QUESTION: How does the general contribution limit for HSAs work? It is often stated as an annual limit, but isn’t it really monthly? Our company is thinking about changing to HDHP coverage that would allow our employees to make HSA contributions. If we decide to facilitate those HSA contributions or to make employer contributions, would we need to limit the amount of contributions made each month, or only annually?

ANSWER: The general contribution limit for HSAs is an annual limit determined by the number of months of HSA eligibility. The HSA of an individual who is HSA-eligible for the entire year can receive contributions (from any source) up to the full annual limit. If an individual is only HSA-eligible for a portion of the year, the annual limit is prorated based on the number of months of HSA eligibility. A special rule that can change this outcome is noted below.

For example, if Ana, a 40-year-old calendar-year taxpayer, is HSA-eligible for all of 2023 and has self-only HDHP coverage, her HSA can receive contributions of up to the maximum of $3,850 for 2023. (For coverage other than self-only coverage, the maximum for 2023 is $7,750.) If Ana were only HSA-eligible for April through September, however, her annual limit would be 6/12ths of the full annual limit, or $1,925. That $1,925 could be contributed in one month, or in any number of payments made on or after January 1, 2023, and on or before the filing due date (without extensions) for Ana’s 2023 federal tax return. Some or all of the permitted amount could be contributed during a month in which Ana is not HSA-eligible, based on her prior or anticipated months of HSA eligibility. (Of course, contributions could not be made until Ana’s HSA is established, if it wasn’t established by January 1st.) A similar proration rule applies to HSA catch-up contributions, which increase the general contribution limit for HSA-eligible individuals who have attained age 55 by the end of the taxable year. Thus, if Ana were at least age 55 by the end of 2023, and she were HSA-eligible for the entire year, her limit would be increased by $1,000. But if she were HSA-eligible for only 6 months of 2023, her catch-up contribution limit would be only $500.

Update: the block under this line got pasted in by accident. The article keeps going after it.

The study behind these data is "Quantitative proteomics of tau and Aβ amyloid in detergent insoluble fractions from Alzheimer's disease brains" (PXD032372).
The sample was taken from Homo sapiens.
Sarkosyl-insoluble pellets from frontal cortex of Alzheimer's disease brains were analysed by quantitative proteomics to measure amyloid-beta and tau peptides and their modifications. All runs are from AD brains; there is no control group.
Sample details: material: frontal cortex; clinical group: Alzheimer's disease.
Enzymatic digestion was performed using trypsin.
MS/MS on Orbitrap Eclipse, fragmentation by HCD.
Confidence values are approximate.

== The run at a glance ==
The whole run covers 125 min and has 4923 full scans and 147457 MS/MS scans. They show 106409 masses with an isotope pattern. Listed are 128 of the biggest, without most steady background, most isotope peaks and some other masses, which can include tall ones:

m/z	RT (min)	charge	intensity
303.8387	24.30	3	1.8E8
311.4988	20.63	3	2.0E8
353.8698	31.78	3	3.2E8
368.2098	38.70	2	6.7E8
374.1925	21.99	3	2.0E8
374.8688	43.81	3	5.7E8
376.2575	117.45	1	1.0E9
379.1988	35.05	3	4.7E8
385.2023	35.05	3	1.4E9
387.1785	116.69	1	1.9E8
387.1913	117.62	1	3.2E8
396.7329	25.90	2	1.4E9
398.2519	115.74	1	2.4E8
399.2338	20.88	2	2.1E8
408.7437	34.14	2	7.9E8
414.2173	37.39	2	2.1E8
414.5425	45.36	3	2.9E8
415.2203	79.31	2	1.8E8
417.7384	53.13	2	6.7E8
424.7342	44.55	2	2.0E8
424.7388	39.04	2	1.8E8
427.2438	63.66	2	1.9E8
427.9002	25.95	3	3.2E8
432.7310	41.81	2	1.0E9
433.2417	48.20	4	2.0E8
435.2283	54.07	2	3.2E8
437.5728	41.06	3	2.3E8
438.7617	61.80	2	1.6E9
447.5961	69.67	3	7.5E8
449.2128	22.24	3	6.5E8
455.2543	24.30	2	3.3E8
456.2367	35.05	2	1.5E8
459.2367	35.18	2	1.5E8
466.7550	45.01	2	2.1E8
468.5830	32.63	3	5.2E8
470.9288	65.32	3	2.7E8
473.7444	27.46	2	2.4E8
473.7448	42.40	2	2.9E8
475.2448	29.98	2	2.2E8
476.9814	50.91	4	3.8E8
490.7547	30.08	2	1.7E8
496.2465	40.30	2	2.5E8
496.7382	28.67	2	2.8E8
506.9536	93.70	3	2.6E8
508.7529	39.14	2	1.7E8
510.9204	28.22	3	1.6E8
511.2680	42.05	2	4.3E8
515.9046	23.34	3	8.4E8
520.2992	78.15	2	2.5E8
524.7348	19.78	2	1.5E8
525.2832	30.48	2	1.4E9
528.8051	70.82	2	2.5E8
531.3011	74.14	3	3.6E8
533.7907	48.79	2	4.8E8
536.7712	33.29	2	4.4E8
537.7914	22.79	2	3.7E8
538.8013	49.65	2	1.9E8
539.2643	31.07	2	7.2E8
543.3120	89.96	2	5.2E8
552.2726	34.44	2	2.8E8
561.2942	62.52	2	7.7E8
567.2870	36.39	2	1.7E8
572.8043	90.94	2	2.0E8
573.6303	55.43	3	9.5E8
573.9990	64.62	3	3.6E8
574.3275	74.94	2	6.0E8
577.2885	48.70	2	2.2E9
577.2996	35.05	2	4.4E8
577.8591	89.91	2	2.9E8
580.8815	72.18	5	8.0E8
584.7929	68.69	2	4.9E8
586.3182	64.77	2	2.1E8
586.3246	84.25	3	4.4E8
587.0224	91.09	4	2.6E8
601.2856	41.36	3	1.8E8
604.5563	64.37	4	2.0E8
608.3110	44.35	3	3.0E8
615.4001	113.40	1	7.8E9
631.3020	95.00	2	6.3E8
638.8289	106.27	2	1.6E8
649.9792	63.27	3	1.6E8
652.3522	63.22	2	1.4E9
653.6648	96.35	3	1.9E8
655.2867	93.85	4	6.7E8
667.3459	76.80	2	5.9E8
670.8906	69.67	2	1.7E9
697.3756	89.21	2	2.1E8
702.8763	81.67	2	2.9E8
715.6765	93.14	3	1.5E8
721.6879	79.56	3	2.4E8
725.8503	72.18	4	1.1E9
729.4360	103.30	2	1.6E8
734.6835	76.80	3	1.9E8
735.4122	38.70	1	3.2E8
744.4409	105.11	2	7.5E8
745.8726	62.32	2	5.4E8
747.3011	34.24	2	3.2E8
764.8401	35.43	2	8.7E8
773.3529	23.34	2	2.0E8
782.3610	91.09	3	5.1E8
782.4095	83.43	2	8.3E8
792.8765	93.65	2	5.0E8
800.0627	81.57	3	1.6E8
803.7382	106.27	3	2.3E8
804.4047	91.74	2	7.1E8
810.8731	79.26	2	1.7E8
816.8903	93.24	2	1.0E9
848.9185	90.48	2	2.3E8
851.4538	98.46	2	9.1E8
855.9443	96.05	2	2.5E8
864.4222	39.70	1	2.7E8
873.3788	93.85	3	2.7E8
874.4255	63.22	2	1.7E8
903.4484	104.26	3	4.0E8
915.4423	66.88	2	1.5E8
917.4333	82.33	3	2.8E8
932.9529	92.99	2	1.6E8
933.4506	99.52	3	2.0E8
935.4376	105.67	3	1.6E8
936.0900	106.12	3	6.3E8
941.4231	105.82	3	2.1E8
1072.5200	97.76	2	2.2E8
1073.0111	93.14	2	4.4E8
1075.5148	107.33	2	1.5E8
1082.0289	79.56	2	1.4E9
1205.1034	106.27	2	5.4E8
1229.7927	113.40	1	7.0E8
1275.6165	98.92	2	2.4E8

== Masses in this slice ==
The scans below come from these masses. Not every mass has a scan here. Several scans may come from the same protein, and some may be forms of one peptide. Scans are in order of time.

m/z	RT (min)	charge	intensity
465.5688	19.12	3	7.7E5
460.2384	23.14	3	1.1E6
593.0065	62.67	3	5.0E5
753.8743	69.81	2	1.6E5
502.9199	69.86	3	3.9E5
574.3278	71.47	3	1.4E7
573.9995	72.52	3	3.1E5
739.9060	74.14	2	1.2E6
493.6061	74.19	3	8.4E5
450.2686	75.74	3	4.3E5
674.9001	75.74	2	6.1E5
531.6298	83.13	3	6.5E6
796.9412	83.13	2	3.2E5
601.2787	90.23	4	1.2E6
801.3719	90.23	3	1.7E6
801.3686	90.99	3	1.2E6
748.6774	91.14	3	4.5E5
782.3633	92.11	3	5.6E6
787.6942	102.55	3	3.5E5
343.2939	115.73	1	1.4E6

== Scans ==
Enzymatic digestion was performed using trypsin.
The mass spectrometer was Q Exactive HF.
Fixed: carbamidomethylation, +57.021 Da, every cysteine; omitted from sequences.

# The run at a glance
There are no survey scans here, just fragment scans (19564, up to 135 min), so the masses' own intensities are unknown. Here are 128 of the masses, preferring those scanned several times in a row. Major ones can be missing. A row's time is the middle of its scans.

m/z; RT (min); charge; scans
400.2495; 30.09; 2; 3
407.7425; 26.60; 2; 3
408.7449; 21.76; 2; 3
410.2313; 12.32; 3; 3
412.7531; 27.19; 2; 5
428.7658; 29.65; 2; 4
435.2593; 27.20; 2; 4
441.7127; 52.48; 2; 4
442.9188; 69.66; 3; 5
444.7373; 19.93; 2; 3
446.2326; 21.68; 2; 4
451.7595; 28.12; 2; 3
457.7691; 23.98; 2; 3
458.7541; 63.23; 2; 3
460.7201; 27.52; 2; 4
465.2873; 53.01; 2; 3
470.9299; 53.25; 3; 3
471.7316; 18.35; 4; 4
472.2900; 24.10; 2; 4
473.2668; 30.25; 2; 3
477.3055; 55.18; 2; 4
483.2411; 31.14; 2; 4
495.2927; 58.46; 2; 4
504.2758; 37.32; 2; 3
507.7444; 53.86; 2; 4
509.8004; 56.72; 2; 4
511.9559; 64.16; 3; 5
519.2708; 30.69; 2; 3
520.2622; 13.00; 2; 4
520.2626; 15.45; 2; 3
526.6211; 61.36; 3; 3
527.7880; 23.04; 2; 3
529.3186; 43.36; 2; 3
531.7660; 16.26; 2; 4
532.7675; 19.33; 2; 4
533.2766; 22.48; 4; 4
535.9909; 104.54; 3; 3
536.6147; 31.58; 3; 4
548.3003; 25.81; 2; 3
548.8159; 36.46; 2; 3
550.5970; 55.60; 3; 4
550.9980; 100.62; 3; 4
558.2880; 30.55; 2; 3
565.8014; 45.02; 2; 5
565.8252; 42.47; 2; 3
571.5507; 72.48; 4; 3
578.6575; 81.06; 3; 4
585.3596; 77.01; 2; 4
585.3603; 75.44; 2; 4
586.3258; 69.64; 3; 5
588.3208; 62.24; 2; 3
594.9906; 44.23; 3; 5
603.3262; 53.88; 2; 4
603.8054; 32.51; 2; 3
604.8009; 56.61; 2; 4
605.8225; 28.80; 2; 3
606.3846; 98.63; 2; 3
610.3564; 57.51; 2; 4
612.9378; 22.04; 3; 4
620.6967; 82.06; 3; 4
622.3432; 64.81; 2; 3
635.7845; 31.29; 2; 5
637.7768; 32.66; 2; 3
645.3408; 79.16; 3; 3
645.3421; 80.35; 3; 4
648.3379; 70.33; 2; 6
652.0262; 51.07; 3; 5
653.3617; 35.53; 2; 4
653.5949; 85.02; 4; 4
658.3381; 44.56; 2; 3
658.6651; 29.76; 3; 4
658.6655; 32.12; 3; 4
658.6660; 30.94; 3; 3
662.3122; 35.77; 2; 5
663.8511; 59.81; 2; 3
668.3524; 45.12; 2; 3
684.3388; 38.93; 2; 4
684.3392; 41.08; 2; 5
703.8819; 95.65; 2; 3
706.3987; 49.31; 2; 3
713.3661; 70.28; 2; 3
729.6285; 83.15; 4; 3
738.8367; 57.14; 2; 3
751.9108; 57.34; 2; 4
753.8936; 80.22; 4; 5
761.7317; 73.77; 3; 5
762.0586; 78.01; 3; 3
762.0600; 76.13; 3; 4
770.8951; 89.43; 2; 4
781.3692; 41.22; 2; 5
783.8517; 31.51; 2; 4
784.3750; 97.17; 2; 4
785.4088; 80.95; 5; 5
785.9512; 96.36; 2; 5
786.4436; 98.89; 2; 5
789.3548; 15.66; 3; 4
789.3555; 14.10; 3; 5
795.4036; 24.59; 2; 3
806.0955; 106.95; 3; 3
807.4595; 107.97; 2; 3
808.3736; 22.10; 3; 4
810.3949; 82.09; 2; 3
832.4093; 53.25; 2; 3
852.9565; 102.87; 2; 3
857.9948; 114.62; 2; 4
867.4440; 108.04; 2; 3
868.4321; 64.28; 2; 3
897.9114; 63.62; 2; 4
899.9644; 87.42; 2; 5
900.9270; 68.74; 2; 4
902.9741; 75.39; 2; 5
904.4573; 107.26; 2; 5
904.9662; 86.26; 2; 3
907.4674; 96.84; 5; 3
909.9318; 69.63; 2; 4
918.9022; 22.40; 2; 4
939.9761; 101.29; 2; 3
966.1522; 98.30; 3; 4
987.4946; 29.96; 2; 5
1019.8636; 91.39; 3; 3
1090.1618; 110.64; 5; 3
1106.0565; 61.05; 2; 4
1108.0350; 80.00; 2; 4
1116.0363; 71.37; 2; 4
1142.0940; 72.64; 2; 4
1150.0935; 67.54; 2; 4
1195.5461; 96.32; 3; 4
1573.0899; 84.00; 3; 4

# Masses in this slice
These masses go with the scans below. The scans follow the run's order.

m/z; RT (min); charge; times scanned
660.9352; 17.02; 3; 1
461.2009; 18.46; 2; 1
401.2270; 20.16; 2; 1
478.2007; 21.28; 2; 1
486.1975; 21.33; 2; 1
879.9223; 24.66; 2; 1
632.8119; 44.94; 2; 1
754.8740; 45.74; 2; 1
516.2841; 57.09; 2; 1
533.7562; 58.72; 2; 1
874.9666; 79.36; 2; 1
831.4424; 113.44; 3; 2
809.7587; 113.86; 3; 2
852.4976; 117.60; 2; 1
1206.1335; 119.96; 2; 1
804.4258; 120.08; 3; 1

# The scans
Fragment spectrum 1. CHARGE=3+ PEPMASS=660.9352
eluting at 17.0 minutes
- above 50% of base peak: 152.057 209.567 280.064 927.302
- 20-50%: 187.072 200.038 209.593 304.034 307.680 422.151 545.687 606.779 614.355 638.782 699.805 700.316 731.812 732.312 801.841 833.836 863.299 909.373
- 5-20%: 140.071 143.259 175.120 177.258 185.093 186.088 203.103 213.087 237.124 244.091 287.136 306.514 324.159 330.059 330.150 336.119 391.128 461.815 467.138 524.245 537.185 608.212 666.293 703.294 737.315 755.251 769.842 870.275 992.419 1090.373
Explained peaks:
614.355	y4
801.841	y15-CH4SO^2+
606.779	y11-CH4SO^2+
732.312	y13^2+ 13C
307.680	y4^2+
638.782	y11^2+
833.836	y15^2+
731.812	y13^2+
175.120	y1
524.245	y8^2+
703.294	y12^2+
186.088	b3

Employers that facilitate employee contributions or make their own contributions to employees’ HSAs need not limit the amount actually contributed in each month, but they do have to track their employees’ HSA eligibility on a monthly basis so they can determine any prorated limit amount. Employers are only responsible for knowing how their own benefit programs affect HSA eligibility and whether an employee is eligible for catch-up contributions. They need not determine whether employees have disqualifying coverage from other sources or how much has been contributed to employees’ HSAs by other means.

As noted above, special contribution rules can apply when determining a particular employee’s limit. One of these is the “full contribution rule,” which allows calendar-year taxpayers to be treated as HSA-eligible for the entire year if they are HSA-eligible on December 1st, subject to certain conditions that include remaining HSA-eligible for at least a 13-month testing period. There is also a special rule for married individuals if either spouse has family HDHP coverage.

Source: Thomson Reuters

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